It’s been a busy time at Mpala, the home of African wildlife. If Anne, Evelyn and Fred, the resident camera operators at MpalaLive, are not showing a visiting class–most recently 30 pupils from Ol Jogi Primary school–how the four live cameras on Explore.org work, they are busy logging extraordinary moments for millions around the world. On the other side of the 48,000 acres that Mpala Research Centre sits on, Kaia Tombak, a researcher from Princeton University, is collecting data to establish the ecological reasons behind species differences in social behaviour between the plains zebra and the territorial endangered Grevy’s zebra. In another section of the expansive rangeland, Dr. Matthew Mutinda of the Kenya Wildlife Service (KWS) is treating an elephant that escaped a poacher’s snare and found its way into a safe haven: Mpala.
This conservation success story in the heart of Laikipia is told every day to the world through a live cameras project situated and focused on a bend along the Ewaso Ng’iro River. Thanks to Explore.org, the facility has been broadcasting since 2014.
The setup excites, educates and delights viewers with Mpala’s natural wonders in the hope of channelling their passions into conservation efforts. Mpala is home to some of Earth’s most critically endangered animals including the African wild dog, elephants, reticulated giraffes and the Grevy’s zebra. The Grevy’s zebra is the largest and rarest zebra species on the planet–90% of the remaining population in the whole world is only found here in Kenya.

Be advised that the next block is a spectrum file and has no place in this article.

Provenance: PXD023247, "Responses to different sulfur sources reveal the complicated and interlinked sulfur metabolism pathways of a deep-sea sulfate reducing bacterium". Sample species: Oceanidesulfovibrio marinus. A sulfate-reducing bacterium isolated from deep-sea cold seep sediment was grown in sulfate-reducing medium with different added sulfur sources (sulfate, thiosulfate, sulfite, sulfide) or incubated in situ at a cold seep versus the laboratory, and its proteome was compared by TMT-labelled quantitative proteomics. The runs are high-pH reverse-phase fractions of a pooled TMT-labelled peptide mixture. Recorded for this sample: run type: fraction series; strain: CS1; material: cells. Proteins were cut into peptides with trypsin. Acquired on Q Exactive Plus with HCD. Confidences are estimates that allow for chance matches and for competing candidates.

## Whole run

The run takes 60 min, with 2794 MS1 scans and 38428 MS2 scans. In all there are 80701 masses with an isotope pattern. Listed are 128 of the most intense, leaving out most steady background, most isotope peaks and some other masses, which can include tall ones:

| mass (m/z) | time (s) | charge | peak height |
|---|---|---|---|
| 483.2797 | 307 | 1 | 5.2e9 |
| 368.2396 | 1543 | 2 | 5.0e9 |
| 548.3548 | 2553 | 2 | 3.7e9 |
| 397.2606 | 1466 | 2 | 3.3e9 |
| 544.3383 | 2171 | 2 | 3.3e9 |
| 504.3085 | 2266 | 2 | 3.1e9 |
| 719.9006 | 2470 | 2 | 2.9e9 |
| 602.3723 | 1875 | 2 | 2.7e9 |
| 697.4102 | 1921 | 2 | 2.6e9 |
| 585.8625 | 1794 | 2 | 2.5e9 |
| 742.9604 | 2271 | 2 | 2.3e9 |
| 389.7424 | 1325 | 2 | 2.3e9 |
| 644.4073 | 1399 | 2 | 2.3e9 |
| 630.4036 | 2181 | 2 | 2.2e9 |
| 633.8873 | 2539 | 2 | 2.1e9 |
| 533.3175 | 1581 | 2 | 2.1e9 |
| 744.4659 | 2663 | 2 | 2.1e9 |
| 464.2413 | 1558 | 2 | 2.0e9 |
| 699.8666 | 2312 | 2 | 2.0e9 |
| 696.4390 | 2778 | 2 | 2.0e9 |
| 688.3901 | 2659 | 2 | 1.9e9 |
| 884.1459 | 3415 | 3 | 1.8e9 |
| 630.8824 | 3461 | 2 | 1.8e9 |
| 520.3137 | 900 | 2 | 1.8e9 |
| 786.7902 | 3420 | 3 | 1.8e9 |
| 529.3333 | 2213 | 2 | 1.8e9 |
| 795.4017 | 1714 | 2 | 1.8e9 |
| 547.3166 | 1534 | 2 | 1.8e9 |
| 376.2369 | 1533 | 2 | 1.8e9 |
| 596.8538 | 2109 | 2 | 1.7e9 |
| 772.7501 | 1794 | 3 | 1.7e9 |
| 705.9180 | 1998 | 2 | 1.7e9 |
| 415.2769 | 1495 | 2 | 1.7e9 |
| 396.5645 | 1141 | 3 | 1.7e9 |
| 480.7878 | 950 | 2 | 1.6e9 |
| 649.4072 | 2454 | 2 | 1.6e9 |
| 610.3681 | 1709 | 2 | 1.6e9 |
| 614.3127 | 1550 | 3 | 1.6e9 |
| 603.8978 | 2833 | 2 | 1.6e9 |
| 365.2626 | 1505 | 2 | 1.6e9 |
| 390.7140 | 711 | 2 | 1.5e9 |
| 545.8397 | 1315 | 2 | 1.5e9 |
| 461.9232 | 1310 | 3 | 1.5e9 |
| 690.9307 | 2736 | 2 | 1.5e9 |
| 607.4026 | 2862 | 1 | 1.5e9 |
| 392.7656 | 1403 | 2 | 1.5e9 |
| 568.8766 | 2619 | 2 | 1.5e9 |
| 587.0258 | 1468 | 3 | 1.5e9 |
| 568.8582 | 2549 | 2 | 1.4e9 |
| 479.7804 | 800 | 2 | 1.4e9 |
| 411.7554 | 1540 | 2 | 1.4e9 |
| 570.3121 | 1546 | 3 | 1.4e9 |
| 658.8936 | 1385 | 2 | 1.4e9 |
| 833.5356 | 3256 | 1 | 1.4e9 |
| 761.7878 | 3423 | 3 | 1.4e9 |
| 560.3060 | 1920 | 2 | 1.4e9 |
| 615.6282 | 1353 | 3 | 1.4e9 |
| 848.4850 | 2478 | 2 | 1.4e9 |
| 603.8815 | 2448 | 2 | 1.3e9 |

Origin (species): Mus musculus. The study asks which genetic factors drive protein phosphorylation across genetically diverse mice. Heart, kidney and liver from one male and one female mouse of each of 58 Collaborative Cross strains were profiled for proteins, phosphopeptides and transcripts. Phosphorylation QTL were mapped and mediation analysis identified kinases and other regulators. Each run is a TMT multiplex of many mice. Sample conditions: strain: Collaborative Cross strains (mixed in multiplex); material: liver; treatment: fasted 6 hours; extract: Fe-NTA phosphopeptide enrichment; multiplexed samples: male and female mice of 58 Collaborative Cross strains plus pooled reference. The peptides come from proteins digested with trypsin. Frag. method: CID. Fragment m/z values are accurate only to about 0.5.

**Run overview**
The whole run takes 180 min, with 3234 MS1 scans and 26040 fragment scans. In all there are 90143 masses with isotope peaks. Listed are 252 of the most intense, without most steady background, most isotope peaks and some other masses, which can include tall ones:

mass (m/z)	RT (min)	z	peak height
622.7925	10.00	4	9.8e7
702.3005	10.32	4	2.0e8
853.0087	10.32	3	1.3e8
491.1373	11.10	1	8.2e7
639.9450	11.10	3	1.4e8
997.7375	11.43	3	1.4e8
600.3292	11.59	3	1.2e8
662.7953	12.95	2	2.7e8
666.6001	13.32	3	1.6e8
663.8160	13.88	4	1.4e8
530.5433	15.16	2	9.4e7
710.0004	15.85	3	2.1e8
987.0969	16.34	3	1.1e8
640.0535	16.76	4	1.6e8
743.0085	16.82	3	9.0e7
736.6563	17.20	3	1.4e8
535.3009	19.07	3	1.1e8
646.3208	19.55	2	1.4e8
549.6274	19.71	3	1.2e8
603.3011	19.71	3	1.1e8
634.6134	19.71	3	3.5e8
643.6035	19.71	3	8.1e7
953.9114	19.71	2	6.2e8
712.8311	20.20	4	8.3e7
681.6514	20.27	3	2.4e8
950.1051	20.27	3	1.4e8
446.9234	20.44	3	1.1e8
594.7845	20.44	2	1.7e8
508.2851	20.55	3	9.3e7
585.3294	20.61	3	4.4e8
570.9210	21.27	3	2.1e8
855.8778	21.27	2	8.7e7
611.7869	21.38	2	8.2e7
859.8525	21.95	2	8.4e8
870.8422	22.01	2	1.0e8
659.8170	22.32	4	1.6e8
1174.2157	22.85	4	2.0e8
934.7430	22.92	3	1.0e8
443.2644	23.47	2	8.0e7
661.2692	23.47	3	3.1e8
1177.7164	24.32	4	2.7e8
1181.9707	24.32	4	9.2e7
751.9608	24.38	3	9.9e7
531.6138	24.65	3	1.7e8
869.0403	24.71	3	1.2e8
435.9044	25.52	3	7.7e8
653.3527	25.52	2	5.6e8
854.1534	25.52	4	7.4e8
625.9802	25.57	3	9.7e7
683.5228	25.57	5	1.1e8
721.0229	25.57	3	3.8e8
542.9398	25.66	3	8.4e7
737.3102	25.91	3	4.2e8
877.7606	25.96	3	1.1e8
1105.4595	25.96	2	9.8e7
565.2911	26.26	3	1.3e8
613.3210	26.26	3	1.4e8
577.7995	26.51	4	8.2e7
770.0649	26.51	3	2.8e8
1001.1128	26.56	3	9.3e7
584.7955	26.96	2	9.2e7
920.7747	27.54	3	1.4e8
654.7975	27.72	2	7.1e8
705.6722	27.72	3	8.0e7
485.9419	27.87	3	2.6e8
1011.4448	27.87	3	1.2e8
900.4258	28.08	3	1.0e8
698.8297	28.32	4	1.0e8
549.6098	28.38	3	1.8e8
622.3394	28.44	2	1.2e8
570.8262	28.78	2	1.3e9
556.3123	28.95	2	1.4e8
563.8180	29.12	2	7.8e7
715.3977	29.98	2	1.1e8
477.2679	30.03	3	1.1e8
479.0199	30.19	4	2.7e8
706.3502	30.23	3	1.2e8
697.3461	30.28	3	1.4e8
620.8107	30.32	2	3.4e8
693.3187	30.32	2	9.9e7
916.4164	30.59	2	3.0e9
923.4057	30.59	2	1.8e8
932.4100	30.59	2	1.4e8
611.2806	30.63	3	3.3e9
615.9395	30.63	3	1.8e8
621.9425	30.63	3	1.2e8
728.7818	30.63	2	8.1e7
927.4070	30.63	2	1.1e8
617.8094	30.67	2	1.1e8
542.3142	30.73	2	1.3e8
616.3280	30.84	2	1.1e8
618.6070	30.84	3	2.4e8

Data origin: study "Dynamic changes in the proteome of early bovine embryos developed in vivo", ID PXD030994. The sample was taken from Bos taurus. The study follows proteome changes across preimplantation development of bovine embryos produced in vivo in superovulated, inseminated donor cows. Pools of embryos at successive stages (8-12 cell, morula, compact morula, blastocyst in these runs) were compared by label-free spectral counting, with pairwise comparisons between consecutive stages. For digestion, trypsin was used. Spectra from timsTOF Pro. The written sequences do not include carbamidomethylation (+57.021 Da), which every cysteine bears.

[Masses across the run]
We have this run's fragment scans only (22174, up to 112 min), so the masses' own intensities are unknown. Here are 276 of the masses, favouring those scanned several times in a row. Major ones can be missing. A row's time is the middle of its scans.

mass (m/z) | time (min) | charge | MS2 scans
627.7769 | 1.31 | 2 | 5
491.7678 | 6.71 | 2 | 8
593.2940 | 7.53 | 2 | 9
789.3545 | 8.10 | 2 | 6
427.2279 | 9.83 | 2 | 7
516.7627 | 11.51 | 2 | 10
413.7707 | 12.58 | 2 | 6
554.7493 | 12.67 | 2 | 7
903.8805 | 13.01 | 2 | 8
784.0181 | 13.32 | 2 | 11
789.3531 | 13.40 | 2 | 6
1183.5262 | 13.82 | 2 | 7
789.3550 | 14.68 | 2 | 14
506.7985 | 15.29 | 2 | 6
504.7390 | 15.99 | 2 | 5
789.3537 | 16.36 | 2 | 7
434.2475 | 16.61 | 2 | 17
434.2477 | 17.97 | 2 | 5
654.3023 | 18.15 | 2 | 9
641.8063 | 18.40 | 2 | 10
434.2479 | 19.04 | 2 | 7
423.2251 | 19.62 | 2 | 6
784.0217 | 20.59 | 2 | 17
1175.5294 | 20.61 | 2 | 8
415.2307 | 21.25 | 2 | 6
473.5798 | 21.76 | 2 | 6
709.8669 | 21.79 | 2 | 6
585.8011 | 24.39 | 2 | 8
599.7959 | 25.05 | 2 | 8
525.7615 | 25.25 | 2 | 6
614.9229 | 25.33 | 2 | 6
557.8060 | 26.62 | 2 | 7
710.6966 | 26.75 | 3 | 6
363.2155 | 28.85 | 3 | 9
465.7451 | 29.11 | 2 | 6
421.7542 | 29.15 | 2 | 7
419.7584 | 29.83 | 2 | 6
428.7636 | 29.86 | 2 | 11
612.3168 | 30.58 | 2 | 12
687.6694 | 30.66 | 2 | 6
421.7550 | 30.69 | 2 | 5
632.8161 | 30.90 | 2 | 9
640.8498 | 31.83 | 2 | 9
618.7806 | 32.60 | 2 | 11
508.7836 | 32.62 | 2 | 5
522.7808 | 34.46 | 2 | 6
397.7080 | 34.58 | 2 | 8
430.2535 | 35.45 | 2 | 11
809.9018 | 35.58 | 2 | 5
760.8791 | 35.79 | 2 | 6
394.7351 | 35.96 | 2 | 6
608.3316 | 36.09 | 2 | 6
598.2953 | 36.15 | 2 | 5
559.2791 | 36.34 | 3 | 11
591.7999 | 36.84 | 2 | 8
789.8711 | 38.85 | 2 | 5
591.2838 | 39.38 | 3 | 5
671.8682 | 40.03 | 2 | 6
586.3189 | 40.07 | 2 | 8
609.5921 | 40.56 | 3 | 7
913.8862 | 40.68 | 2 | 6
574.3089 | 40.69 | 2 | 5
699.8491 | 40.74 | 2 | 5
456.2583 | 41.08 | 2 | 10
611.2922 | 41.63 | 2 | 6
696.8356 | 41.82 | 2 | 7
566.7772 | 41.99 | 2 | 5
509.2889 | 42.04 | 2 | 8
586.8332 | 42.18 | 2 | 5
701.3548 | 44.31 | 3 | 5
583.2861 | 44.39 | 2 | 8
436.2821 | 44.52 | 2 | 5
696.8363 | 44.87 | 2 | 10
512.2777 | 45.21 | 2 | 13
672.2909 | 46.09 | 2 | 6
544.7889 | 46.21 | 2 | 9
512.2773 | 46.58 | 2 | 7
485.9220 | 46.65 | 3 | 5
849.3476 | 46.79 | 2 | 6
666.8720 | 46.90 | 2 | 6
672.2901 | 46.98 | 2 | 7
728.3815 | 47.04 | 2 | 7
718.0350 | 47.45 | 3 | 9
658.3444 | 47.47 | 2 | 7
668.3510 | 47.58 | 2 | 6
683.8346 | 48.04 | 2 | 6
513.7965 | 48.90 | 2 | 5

The three resident camera operators are supported by many volunteers from all over the world. They track animals as seen on the four live cameras. The operators highlight and capture the best moments with which Explore.org enriches daily experiences for thousands watching across the globe.
The cameras in the wild form the core of the Mpala’s education outreach program, the MpalaLive! project, aimed at empowering viewers with facts about the animals of East Africa as well as the natural world around them. Detailed descriptions, illustrations and video are part of the interactive field guide on the mpalalive.org that provides exhaustive information on 88 species viewable on the live cameras.
Stories from the Bush features short documentaries and live chats showcasing Mpala researchers and others as they explore and document unique animal behaviour. Students learn more about exciting scientific field research and interact with experts via live chat or email. Teachers and students deepen their experience with the natural environment via downloadable lesson plans, worksheets, and classroom activities.
So, this is a typical day here at Mpala where we hope our work will protect the wild citizens that roam our bush and inspire a new generation of conservationists.
Victor Kasii @mpalalive